New York: Women who experienced depression during pregnancy are more likely to be diagnosed with cardiovascular disease within two years after giving birth, according to a study of more than 100,000 people in the US.
The most significant association was between depression and ischemic heart disease, with individuals with depression having an 83 per cent higher risk of developing the condition than those without a depression diagnosis.
People with prenatal depression also had a 60 per cent higher risk of arrhythmia/cardiac arrest; a 61 per cent higher risk of cardiomyopathy; and a 32 per cent higher risk of new high blood pressure diagnosis.
The increased risk of cardiovascular disease was found even among individuals without high blood pressure during pregnancy, showed the findings published in the Journal of the American Heart Association.
Among those without high blood pressure during pregnancy (pre-eclampsia or gestational hypertension) but prenatal depression, the risk for arrhythmia/cardiac arrest was 85 per cent; followed by ischemic heart disease (84 per cent); stroke (42 per cent); cardiomyopathy (53 per cent); and new high blood pressure diagnosis (43 per cent).
While previous research has found that about 20 per cent of individuals experience depression during pregnancy, little has been done on prenatal depression as a specific risk factor for cardiovascular disease.
“We need to use pregnancy as a window to future health,” said lead study author Christina M. Ackerman-Banks, Assistant Professor of obstetrics and gynaecology-maternal foetal medicine at Baylor College of Medicine and Texas Children’s Hospital in Houston.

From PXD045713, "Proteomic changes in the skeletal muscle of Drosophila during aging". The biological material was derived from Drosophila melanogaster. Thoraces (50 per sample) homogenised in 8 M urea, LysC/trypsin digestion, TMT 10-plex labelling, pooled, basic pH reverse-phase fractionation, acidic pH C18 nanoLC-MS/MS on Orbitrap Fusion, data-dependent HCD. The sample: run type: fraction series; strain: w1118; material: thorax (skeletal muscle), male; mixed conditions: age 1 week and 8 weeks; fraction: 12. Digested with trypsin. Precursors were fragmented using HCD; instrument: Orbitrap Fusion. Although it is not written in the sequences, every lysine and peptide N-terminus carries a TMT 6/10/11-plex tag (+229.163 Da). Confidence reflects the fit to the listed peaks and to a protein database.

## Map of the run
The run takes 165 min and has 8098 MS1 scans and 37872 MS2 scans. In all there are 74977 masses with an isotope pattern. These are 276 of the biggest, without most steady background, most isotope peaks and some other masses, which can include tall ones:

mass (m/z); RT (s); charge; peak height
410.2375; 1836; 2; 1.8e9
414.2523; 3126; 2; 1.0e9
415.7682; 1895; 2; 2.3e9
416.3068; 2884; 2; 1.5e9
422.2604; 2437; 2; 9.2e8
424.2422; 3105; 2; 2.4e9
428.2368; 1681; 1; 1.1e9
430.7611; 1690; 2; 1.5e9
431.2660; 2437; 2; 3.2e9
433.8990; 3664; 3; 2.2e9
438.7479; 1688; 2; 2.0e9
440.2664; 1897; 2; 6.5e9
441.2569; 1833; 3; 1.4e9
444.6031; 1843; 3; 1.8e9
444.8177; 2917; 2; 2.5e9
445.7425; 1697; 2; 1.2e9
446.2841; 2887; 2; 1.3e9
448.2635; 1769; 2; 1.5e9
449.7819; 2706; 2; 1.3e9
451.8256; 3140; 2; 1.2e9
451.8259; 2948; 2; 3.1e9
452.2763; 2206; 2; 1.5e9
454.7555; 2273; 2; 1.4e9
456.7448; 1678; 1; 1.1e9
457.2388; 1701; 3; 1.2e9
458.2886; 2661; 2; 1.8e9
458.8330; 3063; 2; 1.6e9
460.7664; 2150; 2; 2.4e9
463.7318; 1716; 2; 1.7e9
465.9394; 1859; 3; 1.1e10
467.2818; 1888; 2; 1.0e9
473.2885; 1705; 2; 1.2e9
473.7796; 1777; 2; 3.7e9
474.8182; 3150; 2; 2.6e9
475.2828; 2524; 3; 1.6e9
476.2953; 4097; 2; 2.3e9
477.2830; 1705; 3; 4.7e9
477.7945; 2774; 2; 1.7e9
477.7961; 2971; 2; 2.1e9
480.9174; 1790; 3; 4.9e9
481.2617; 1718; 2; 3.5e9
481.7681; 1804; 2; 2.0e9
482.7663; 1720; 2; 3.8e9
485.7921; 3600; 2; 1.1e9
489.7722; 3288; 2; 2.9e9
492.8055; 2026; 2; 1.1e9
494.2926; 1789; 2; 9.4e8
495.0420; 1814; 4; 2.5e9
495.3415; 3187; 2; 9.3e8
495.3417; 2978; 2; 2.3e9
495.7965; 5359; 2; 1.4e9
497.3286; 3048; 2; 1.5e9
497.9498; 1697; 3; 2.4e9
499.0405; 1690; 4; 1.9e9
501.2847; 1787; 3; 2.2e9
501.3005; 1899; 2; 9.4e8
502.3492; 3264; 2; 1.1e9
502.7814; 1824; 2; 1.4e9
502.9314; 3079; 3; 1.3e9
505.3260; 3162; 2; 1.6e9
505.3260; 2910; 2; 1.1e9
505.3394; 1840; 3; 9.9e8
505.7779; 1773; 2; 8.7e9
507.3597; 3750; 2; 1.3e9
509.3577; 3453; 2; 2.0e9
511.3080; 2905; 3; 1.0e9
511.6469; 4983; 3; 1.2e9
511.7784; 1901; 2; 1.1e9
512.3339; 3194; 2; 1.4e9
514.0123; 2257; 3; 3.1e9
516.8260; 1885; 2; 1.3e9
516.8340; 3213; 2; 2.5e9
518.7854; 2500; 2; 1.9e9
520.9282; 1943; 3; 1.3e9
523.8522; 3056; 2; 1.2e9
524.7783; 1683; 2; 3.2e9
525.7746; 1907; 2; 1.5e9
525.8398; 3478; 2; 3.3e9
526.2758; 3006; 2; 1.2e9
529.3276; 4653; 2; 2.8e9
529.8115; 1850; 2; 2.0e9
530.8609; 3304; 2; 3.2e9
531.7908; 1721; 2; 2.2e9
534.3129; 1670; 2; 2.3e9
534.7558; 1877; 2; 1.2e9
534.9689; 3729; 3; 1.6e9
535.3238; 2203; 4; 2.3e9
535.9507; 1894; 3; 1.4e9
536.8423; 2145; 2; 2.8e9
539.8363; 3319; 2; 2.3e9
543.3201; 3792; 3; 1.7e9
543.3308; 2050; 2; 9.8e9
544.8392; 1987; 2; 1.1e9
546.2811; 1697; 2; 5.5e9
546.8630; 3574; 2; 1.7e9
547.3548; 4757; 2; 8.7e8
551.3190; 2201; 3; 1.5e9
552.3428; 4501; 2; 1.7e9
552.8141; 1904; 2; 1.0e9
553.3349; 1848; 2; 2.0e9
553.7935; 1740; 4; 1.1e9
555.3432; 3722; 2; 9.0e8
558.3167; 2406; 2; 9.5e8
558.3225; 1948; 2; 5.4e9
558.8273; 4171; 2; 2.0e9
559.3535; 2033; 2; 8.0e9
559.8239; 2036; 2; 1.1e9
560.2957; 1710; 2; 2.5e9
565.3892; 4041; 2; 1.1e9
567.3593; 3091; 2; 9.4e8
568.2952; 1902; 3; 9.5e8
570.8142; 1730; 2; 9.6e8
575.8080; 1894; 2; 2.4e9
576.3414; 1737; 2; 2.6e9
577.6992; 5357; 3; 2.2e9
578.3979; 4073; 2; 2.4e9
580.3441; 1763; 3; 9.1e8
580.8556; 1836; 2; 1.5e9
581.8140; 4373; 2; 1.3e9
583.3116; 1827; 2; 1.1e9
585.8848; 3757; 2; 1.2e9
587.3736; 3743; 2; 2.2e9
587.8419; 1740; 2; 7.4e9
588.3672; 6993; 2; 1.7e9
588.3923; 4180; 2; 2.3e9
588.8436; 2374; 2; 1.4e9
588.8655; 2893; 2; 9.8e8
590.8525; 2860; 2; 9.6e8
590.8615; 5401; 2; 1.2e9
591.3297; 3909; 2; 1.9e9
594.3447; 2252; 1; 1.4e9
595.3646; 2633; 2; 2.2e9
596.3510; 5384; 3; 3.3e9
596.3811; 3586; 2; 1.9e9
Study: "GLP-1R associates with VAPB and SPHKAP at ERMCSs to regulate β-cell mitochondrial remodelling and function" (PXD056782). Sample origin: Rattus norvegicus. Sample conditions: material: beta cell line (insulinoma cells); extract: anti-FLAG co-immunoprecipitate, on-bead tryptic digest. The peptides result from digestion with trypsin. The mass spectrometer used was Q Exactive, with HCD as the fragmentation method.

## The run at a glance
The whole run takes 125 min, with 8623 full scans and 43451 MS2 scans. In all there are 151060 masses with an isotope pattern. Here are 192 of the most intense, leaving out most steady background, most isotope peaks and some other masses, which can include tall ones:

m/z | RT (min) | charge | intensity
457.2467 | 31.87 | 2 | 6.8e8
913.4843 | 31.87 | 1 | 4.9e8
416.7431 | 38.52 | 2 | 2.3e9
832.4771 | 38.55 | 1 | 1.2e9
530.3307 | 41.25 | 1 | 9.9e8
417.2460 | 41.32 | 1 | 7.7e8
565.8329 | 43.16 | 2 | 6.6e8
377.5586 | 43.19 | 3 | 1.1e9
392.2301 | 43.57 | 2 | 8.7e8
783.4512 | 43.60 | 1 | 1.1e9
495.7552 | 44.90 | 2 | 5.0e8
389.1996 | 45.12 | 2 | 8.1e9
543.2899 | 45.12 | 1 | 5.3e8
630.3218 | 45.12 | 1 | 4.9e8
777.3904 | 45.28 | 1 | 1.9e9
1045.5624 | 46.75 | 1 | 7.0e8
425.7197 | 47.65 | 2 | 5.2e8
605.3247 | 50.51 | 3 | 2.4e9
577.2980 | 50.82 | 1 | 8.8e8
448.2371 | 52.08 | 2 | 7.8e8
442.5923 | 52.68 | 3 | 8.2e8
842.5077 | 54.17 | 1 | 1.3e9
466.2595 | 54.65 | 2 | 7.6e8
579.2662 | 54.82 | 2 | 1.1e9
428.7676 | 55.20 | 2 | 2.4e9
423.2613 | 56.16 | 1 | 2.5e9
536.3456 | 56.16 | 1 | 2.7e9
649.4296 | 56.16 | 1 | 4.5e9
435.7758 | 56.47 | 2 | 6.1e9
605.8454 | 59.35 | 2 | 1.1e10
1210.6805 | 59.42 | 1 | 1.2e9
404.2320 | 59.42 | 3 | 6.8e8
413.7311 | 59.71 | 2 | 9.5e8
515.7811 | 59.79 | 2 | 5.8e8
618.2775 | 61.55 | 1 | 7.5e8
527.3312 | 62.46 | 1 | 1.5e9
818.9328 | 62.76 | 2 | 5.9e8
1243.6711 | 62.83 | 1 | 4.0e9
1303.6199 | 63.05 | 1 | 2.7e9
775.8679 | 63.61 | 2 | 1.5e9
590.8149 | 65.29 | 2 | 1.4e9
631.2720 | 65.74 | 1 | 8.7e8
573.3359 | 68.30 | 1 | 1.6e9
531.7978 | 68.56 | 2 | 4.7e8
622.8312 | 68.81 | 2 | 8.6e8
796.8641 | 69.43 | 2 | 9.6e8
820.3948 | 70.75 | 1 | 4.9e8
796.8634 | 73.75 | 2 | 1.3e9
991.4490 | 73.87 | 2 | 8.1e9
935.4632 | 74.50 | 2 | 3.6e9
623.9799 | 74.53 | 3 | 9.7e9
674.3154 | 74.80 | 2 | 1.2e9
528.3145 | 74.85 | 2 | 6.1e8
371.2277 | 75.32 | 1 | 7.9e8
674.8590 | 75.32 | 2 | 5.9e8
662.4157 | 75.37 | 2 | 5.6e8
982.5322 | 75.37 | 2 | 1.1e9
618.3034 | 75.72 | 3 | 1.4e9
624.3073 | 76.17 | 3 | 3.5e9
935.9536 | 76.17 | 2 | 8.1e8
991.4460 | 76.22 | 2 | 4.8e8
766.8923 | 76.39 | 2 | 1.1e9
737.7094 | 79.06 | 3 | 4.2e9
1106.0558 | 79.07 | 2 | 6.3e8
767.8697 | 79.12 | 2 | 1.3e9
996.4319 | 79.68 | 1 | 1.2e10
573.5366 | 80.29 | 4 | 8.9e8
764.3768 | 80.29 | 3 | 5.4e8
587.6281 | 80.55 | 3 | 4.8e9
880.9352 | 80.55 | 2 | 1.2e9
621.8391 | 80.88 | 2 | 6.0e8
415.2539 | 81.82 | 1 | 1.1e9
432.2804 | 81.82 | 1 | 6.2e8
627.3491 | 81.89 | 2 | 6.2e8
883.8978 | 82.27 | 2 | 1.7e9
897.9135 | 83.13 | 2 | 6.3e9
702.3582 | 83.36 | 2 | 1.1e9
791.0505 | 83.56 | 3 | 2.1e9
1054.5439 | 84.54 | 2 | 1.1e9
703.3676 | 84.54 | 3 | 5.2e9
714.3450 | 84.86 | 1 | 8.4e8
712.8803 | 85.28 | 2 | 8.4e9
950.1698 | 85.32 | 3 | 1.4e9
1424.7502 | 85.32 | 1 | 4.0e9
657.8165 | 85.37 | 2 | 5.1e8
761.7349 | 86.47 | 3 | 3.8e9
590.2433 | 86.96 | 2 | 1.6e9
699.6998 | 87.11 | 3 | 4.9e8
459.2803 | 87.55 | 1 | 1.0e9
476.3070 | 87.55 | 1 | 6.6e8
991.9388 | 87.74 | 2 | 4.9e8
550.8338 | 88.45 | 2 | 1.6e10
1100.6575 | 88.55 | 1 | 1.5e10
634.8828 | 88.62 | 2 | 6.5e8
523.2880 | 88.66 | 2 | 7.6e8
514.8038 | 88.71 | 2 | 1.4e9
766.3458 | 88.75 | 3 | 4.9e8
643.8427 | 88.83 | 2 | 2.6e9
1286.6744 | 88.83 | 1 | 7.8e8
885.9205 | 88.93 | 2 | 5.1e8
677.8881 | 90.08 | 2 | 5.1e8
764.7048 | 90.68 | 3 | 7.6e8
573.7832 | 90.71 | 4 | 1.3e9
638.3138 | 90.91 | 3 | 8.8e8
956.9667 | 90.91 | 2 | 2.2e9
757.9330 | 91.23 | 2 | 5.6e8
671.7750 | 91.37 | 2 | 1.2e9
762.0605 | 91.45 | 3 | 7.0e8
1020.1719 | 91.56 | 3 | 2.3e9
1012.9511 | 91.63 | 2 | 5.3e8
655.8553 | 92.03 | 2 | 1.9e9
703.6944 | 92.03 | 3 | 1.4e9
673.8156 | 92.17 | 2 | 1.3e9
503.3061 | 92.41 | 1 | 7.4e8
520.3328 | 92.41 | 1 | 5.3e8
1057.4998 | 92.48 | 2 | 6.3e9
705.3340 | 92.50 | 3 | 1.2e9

“Complications during pregnancy, including prenatal depression, impact long-term cardiovascular health. The postpartum period provides an opportunity to counsel and screen people for cardiovascular disease in order to prevent these outcomes,” she added.
The team analysed data from over 100,000 individuals who gave birth in the US between 2007 and 2019.
Additional pregnancy-related factors contributing to the development of cardiovascular disease may include chronic inflammation and increased stress-related hormones, the team noted.
“I recommend that anyone diagnosed with prenatal depression be aware of the implications on their long-term cardiovascular health, take steps to screen for other risk factors and consult with their primary care doctor in order to implement prevention strategies for cardiovascular disease,” Ackerman-Banks said.
“They should also be screened for Type 2 diabetes and high cholesterol, and implement an exercise regimen, healthy diet and quit smoking.”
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